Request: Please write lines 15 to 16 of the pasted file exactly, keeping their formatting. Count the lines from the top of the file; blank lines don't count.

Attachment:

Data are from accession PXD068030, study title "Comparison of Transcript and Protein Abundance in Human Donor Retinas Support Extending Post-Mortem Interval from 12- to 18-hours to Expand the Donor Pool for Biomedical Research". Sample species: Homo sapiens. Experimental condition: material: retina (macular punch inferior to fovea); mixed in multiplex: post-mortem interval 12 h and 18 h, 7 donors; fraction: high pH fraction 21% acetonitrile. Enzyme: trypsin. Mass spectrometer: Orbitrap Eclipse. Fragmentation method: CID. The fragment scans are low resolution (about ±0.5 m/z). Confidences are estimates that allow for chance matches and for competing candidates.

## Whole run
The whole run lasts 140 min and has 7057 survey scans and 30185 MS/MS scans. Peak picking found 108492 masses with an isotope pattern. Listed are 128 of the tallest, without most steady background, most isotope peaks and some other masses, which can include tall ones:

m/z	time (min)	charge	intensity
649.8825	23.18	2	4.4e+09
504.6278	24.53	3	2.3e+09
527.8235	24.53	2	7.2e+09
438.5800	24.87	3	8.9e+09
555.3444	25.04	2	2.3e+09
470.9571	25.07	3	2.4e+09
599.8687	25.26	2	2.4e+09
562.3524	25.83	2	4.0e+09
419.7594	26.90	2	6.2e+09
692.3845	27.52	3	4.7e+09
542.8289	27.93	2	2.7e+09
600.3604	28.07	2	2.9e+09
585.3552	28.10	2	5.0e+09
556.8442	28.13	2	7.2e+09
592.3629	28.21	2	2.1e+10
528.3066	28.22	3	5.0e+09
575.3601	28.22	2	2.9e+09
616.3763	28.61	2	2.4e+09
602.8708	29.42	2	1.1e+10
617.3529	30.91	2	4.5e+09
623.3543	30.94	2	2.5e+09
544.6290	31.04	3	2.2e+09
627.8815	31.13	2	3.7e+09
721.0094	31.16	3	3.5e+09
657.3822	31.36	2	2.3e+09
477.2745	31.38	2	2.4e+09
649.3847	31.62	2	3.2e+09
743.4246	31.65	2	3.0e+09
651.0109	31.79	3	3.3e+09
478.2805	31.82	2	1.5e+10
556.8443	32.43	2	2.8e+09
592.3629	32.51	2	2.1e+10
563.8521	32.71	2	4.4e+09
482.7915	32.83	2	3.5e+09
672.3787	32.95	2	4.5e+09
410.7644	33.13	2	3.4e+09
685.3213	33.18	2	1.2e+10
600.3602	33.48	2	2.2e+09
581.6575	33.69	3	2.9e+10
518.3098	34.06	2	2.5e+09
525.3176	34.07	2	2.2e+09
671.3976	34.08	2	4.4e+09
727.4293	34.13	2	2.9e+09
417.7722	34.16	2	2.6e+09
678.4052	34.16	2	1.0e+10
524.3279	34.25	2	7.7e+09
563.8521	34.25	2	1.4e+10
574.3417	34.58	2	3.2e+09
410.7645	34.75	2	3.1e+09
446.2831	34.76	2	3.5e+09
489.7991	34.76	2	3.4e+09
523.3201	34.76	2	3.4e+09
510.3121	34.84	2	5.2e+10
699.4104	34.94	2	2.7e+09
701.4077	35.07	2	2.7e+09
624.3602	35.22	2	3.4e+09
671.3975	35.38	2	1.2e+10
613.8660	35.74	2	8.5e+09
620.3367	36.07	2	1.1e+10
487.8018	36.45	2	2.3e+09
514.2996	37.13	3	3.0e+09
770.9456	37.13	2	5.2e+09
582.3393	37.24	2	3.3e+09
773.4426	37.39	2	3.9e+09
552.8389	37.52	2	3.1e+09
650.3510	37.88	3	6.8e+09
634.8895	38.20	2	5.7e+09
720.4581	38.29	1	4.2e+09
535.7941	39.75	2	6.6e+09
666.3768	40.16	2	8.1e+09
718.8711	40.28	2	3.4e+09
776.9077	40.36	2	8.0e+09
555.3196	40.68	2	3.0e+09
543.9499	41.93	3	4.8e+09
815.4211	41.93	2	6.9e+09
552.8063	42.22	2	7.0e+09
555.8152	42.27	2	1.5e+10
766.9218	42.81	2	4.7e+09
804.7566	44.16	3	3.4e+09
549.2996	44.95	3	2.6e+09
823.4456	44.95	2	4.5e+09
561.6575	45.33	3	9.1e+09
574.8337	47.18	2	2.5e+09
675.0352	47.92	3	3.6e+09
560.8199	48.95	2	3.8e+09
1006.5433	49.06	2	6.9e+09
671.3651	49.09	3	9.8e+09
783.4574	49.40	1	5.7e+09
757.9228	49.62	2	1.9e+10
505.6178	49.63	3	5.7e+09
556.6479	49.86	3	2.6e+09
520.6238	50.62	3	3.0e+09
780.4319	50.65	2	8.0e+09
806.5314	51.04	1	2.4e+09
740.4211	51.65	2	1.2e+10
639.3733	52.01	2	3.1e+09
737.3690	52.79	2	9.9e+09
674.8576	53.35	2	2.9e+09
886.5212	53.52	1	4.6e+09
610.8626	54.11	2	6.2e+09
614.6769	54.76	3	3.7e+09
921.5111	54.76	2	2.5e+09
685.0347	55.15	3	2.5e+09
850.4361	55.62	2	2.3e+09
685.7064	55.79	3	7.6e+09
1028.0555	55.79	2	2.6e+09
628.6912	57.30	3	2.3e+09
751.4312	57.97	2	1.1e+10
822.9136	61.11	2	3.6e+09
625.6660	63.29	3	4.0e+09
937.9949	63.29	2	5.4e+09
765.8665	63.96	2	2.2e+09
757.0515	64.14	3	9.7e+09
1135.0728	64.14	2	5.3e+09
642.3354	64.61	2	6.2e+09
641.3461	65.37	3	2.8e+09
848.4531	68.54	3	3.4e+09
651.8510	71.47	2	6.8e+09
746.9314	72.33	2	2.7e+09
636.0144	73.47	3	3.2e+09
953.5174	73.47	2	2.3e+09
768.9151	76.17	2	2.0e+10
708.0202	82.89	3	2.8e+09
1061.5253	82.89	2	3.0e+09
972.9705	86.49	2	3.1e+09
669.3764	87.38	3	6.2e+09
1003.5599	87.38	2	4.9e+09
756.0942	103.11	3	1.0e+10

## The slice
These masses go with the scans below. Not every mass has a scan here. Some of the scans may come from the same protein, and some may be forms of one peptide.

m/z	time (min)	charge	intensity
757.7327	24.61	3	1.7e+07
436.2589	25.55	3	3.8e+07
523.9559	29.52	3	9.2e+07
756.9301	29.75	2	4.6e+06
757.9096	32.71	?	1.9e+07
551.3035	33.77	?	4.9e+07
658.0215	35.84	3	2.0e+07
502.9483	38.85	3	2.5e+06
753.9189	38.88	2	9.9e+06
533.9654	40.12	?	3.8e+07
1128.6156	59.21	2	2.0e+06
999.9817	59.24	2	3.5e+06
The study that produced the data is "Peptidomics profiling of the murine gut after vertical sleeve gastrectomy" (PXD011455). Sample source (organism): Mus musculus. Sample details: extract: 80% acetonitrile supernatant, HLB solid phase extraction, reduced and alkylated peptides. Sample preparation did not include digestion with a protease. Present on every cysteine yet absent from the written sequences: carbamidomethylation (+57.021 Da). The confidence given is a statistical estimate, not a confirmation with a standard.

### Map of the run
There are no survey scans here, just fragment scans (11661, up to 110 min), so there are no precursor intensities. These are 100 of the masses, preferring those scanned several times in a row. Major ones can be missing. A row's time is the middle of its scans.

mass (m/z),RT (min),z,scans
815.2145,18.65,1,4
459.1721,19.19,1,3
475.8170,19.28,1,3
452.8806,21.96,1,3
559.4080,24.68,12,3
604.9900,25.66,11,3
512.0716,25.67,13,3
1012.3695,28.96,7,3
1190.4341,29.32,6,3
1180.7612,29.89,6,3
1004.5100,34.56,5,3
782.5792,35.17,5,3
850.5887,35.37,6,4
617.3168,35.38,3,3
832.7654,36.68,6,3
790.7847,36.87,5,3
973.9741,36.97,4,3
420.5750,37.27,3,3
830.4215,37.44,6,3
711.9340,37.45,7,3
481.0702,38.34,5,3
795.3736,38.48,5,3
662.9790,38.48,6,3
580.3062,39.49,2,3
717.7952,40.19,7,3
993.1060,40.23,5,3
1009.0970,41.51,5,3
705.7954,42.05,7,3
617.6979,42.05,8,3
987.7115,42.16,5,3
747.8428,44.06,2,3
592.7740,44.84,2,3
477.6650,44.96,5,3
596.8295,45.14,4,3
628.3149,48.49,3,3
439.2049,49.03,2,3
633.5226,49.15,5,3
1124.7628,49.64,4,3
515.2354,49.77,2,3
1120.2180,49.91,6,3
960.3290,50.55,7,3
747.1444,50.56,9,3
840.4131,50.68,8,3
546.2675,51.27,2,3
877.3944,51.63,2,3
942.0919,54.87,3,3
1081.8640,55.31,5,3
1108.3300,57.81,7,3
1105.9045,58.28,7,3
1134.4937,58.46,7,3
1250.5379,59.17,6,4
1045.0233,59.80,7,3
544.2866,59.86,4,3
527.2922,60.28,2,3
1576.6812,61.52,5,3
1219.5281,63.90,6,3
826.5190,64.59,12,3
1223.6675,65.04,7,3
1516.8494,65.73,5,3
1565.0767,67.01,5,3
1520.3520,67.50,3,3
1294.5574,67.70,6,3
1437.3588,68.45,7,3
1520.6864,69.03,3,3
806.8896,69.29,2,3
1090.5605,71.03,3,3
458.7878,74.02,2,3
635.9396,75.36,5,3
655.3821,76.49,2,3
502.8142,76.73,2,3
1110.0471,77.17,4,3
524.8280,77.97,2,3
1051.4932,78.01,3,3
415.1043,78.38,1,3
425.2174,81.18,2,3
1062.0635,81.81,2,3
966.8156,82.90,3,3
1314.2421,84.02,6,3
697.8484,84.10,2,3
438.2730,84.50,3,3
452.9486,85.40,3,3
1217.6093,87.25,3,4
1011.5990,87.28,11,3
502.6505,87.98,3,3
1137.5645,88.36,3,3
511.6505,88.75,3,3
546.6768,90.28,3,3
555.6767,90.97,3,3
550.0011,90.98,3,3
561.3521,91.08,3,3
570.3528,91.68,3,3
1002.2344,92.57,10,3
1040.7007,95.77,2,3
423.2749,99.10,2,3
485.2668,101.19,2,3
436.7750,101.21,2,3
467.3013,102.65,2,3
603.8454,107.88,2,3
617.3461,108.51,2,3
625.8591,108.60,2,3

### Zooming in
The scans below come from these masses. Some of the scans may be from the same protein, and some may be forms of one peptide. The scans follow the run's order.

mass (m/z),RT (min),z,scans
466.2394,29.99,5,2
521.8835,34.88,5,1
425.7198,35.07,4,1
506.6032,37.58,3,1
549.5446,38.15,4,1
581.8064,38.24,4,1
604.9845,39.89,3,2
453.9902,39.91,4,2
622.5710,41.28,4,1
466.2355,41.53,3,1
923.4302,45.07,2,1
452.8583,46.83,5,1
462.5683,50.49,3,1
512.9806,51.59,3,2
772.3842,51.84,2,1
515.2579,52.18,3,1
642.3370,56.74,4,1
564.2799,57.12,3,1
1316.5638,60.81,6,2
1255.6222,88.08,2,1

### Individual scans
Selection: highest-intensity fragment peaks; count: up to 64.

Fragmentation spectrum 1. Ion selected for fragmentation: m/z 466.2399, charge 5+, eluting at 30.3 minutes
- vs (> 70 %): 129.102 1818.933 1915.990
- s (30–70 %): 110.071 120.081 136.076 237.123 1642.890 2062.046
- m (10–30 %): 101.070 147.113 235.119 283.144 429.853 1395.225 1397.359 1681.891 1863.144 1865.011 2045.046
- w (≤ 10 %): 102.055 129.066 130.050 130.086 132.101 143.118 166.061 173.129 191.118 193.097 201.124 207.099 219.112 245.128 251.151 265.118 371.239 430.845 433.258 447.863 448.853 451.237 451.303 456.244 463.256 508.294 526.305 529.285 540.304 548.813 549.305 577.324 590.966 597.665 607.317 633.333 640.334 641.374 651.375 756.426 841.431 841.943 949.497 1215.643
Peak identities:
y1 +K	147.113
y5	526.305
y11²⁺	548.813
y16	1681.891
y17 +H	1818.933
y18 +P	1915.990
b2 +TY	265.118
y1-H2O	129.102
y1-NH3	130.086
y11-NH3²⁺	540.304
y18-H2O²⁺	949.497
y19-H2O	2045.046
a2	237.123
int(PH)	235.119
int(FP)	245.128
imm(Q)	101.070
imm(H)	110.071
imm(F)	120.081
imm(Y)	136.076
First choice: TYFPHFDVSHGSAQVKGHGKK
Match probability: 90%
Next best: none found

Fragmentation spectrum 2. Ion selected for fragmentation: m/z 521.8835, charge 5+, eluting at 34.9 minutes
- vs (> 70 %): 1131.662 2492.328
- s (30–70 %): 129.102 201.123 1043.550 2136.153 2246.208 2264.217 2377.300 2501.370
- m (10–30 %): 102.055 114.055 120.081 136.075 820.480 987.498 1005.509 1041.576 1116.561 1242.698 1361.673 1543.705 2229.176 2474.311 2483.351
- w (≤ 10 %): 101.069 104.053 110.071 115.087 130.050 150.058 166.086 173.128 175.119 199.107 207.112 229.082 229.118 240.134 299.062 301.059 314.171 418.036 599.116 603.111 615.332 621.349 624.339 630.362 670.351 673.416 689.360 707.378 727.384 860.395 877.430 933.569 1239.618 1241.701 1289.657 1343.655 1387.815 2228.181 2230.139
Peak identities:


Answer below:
542.8289	27.93	2	2.7e+09
600.3604	28.07	2	2.9e+09